The Division of Specialized Information Services (SIS) of the National Library of Medicine (NLM) has launched TOXinvaders, an environmental health and toxicology game for the iPhone and iPad. It is available from the Apple Store. TOXinvaders supports middle school science concepts pertaining to chemistry, the environment, and health. It can serve as an engaging classroom or homework activity for middle and high school students, as well as an entertaining learning activity for gaming aficionados of all ages. In the classroom environment, TOXinvaders works best as a supplement to NLM’s Tox Town, Environmental Health Student Portal, TOXMAP, and ChemIDplus Web sites.
The game consists of four fast-paced levels, in which a launcher is used to annihilate toxic chemicals falling from the sky and earn protective shield points by capturing “good chemicals.” To move on to the next level, players must take a brief quiz about the chemicals. These dynamically generated tests provide an excellent opportunity to learn more about environmental health and toxicology from the game’s chemical information sheet and from NLM Web sites. Quiz questions and answers can also serve as a starting point for classroom discussions, as well as for Tox Town, TOXMAP, and Environmental Health Student Portal activities and experiments.
The NN/LM Greater Midwest Region has announced the availability of the recorded archive for the half-day symposium Re-forming Health Care: Changes that Impact Patients, Health Systems, and Librarians, held on March 12, 2015, in Chicago. Presentation slides from three speakers are available on the following topics: “Transitions in Health Care Delivery: Patient Communication in the New Era;” “The Affordable Care Act and the Need for Information;” and “Improving the Quality, Safety, and Cost-Effectiveness of Patient Care through Evidence-Based Practice at the Organizational Level.” Anyone who registers on the web site is eligible to receive 4 hours of MLA CE credit for listening to the three-hour program.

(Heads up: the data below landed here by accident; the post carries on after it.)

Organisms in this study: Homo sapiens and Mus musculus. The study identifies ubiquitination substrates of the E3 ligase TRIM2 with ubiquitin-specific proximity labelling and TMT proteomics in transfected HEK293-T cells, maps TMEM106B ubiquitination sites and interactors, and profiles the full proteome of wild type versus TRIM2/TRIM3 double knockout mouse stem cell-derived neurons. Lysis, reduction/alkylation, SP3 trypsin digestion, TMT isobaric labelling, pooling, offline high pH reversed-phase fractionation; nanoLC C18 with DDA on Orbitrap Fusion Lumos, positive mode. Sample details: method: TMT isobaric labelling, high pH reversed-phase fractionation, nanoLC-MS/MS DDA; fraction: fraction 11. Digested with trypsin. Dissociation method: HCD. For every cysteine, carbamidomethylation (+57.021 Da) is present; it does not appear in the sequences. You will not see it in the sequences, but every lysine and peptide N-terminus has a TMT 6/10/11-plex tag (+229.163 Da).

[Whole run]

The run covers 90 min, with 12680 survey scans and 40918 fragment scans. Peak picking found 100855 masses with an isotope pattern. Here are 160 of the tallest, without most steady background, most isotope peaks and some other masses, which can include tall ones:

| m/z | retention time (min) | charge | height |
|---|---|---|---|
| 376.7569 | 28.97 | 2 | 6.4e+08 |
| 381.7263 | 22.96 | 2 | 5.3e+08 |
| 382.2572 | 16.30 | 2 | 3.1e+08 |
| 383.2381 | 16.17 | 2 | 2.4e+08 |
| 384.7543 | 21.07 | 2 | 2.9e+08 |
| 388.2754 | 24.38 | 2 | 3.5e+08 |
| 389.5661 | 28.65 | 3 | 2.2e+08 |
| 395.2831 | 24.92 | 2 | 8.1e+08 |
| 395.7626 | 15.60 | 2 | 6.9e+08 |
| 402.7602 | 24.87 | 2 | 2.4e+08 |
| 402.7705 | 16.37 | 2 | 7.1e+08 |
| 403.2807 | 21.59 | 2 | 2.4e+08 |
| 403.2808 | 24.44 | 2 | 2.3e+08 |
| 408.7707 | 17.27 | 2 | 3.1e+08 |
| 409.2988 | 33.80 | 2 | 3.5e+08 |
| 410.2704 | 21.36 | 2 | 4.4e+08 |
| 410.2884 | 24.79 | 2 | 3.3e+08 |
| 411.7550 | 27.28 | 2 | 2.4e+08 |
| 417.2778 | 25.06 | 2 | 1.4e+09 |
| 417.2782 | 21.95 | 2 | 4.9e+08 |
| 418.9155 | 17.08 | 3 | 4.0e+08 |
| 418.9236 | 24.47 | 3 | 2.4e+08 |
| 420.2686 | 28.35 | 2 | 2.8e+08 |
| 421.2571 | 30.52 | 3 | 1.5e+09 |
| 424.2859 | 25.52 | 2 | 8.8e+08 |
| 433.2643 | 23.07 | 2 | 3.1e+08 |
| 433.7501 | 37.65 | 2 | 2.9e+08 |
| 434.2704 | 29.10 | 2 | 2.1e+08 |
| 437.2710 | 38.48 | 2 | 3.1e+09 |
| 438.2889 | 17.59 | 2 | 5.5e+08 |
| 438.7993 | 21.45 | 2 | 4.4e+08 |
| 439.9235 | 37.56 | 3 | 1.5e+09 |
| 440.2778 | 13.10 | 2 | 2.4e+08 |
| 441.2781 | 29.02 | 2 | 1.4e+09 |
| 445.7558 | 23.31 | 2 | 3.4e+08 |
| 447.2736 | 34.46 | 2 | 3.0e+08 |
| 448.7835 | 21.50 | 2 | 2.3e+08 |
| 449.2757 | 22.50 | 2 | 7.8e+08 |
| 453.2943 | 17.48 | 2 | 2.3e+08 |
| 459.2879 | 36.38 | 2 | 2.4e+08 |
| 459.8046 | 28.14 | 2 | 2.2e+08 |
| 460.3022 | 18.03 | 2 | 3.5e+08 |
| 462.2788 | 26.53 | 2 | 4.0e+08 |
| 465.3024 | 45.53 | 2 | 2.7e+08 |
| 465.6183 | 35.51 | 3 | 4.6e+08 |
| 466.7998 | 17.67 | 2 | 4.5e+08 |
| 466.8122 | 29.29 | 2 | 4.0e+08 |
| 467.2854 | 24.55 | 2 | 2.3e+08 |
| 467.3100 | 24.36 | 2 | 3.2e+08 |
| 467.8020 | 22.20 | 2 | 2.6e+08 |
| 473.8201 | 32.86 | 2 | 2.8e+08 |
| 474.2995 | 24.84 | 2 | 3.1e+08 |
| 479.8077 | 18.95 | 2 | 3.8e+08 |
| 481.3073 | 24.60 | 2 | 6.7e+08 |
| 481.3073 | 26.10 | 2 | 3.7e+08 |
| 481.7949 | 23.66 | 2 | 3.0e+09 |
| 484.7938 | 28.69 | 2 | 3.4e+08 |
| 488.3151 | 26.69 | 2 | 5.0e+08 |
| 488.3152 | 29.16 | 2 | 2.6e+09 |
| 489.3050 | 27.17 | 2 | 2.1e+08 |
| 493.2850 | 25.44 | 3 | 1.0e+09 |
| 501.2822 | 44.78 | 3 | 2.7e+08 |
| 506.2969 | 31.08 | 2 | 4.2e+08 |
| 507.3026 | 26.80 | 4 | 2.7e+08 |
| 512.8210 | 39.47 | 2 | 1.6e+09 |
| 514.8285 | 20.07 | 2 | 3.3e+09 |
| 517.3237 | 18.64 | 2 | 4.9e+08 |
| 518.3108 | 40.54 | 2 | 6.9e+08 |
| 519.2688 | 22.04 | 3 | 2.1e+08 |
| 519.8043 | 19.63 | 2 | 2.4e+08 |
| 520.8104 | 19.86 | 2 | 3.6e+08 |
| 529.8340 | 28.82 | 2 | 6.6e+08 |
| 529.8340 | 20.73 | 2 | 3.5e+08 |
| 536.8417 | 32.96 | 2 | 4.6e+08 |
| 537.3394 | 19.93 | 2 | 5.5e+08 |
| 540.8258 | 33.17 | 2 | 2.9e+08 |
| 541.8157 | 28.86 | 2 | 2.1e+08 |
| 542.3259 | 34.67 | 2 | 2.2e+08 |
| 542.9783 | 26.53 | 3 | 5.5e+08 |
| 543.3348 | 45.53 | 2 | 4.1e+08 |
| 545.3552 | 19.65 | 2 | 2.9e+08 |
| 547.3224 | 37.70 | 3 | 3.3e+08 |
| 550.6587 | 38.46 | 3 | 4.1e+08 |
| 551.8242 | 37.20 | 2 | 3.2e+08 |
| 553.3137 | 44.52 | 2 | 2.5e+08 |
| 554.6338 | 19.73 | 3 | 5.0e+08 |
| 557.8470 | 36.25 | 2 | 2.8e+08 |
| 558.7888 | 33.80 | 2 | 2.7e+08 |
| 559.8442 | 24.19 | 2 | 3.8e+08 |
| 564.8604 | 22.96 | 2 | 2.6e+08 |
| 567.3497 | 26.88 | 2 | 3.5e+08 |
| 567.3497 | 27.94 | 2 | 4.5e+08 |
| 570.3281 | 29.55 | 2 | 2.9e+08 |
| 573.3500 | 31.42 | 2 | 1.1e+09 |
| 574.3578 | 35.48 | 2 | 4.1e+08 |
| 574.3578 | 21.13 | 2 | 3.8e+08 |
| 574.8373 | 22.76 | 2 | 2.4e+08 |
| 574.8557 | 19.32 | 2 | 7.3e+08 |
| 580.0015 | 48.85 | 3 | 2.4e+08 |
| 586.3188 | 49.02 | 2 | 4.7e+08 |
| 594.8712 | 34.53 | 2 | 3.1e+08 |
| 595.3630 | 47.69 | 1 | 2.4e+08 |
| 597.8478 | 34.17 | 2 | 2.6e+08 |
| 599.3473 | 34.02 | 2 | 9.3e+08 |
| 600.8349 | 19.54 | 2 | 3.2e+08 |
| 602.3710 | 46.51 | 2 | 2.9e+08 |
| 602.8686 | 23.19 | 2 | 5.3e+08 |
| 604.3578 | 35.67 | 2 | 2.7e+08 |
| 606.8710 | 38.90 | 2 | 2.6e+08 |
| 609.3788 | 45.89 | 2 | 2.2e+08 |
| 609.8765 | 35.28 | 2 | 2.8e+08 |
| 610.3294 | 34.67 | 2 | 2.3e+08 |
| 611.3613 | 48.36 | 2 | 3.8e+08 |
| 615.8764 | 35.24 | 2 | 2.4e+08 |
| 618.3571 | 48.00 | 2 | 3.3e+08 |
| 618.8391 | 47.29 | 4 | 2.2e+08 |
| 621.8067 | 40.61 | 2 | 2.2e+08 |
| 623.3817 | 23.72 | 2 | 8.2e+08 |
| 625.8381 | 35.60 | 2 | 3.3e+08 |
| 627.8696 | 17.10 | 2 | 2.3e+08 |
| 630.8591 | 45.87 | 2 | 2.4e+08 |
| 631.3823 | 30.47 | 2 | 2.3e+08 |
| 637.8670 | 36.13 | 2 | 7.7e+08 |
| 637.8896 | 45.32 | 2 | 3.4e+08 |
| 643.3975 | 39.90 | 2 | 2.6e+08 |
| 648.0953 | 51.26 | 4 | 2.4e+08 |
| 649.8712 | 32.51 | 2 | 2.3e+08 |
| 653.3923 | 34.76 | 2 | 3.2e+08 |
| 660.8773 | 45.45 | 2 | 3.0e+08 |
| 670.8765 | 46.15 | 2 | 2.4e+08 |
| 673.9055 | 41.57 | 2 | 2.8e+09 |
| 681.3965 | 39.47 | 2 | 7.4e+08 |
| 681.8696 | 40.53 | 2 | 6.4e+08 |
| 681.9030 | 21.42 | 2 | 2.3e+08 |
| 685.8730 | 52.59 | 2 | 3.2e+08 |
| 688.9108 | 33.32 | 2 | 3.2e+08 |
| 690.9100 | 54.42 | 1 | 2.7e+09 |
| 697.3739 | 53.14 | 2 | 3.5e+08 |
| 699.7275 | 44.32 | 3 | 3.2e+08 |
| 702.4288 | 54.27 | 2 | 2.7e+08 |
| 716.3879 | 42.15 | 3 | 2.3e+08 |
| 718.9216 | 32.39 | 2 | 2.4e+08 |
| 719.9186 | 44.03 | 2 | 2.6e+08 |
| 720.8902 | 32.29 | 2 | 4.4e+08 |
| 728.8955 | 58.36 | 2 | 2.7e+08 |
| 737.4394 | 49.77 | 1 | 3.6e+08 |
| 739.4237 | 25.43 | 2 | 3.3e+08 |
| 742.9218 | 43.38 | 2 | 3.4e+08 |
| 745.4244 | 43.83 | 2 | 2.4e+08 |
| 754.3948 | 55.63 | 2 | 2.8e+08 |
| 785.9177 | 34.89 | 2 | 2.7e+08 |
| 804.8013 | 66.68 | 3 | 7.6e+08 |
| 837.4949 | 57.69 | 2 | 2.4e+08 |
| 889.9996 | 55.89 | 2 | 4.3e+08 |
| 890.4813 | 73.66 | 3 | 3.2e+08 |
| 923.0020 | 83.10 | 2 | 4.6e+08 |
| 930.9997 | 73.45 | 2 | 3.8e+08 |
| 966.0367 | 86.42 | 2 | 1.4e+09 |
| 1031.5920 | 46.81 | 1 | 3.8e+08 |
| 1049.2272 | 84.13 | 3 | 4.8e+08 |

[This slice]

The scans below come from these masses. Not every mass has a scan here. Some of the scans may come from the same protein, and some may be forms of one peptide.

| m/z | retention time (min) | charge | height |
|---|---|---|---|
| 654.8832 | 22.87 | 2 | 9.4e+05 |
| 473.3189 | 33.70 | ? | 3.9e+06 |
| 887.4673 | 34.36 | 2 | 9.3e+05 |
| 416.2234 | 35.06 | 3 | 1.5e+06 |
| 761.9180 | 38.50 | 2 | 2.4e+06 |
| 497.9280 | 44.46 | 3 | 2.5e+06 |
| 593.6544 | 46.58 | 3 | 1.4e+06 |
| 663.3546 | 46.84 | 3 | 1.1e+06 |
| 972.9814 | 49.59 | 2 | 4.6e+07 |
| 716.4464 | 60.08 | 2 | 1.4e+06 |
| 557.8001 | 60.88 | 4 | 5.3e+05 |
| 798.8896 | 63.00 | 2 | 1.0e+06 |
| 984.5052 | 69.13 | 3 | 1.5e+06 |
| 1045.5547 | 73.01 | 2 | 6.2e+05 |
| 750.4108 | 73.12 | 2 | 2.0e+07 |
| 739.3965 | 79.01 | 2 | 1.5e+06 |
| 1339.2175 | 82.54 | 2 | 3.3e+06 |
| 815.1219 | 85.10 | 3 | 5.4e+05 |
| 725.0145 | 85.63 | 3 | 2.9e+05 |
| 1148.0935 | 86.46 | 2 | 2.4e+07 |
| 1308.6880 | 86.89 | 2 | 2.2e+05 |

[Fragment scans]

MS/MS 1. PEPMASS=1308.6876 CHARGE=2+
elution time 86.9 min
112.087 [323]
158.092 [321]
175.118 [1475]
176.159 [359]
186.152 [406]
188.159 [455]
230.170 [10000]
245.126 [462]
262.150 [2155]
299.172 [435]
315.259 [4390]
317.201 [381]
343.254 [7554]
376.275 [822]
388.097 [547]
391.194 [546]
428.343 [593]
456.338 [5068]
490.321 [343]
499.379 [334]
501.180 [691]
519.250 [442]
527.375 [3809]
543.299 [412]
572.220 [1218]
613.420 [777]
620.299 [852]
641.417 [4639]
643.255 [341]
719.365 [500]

A new Big Data to Knowledge (BD2K) funding opportunity is available, Supplements to Support Interoperability of NIH Funded Biomedical Data Repositories, with an April 20 application due date. NIH is accepting administrative supplement requests to support projects that will establish or improve interoperability among NIH funded biomedical data repositories. Improved interoperability is expected to lead to increased efficiency of repositories’ operations and cost reductions, which are significant factors of the NIH’s long-term sustainability plans for the biomedical data repositories. Each supplement request should be associated to a collaborative project consisting of a biomedical data repository supported by an active NIH-funded parent grant, and one or more collaborating sites that together implement the interoperability goals of this FOA. The collaborating sites may be other biomedical data repositories, or may provide computational tools and data standards, or perform other activities that facilitate interoperability among data repositories. Supplement requests will only be accepted from active NIH-funded parent grants that primarily support biomedical data repositories with an overall annual budget above $500,000 in direct costs.
Valentina di Francesca (NHGRI) will be organizing an administrative review panel for these supplements as a group. Administrative review is expected to occur in May 2015, and completed by August 24, 2015. Awards are expected to be made in August/September 2015.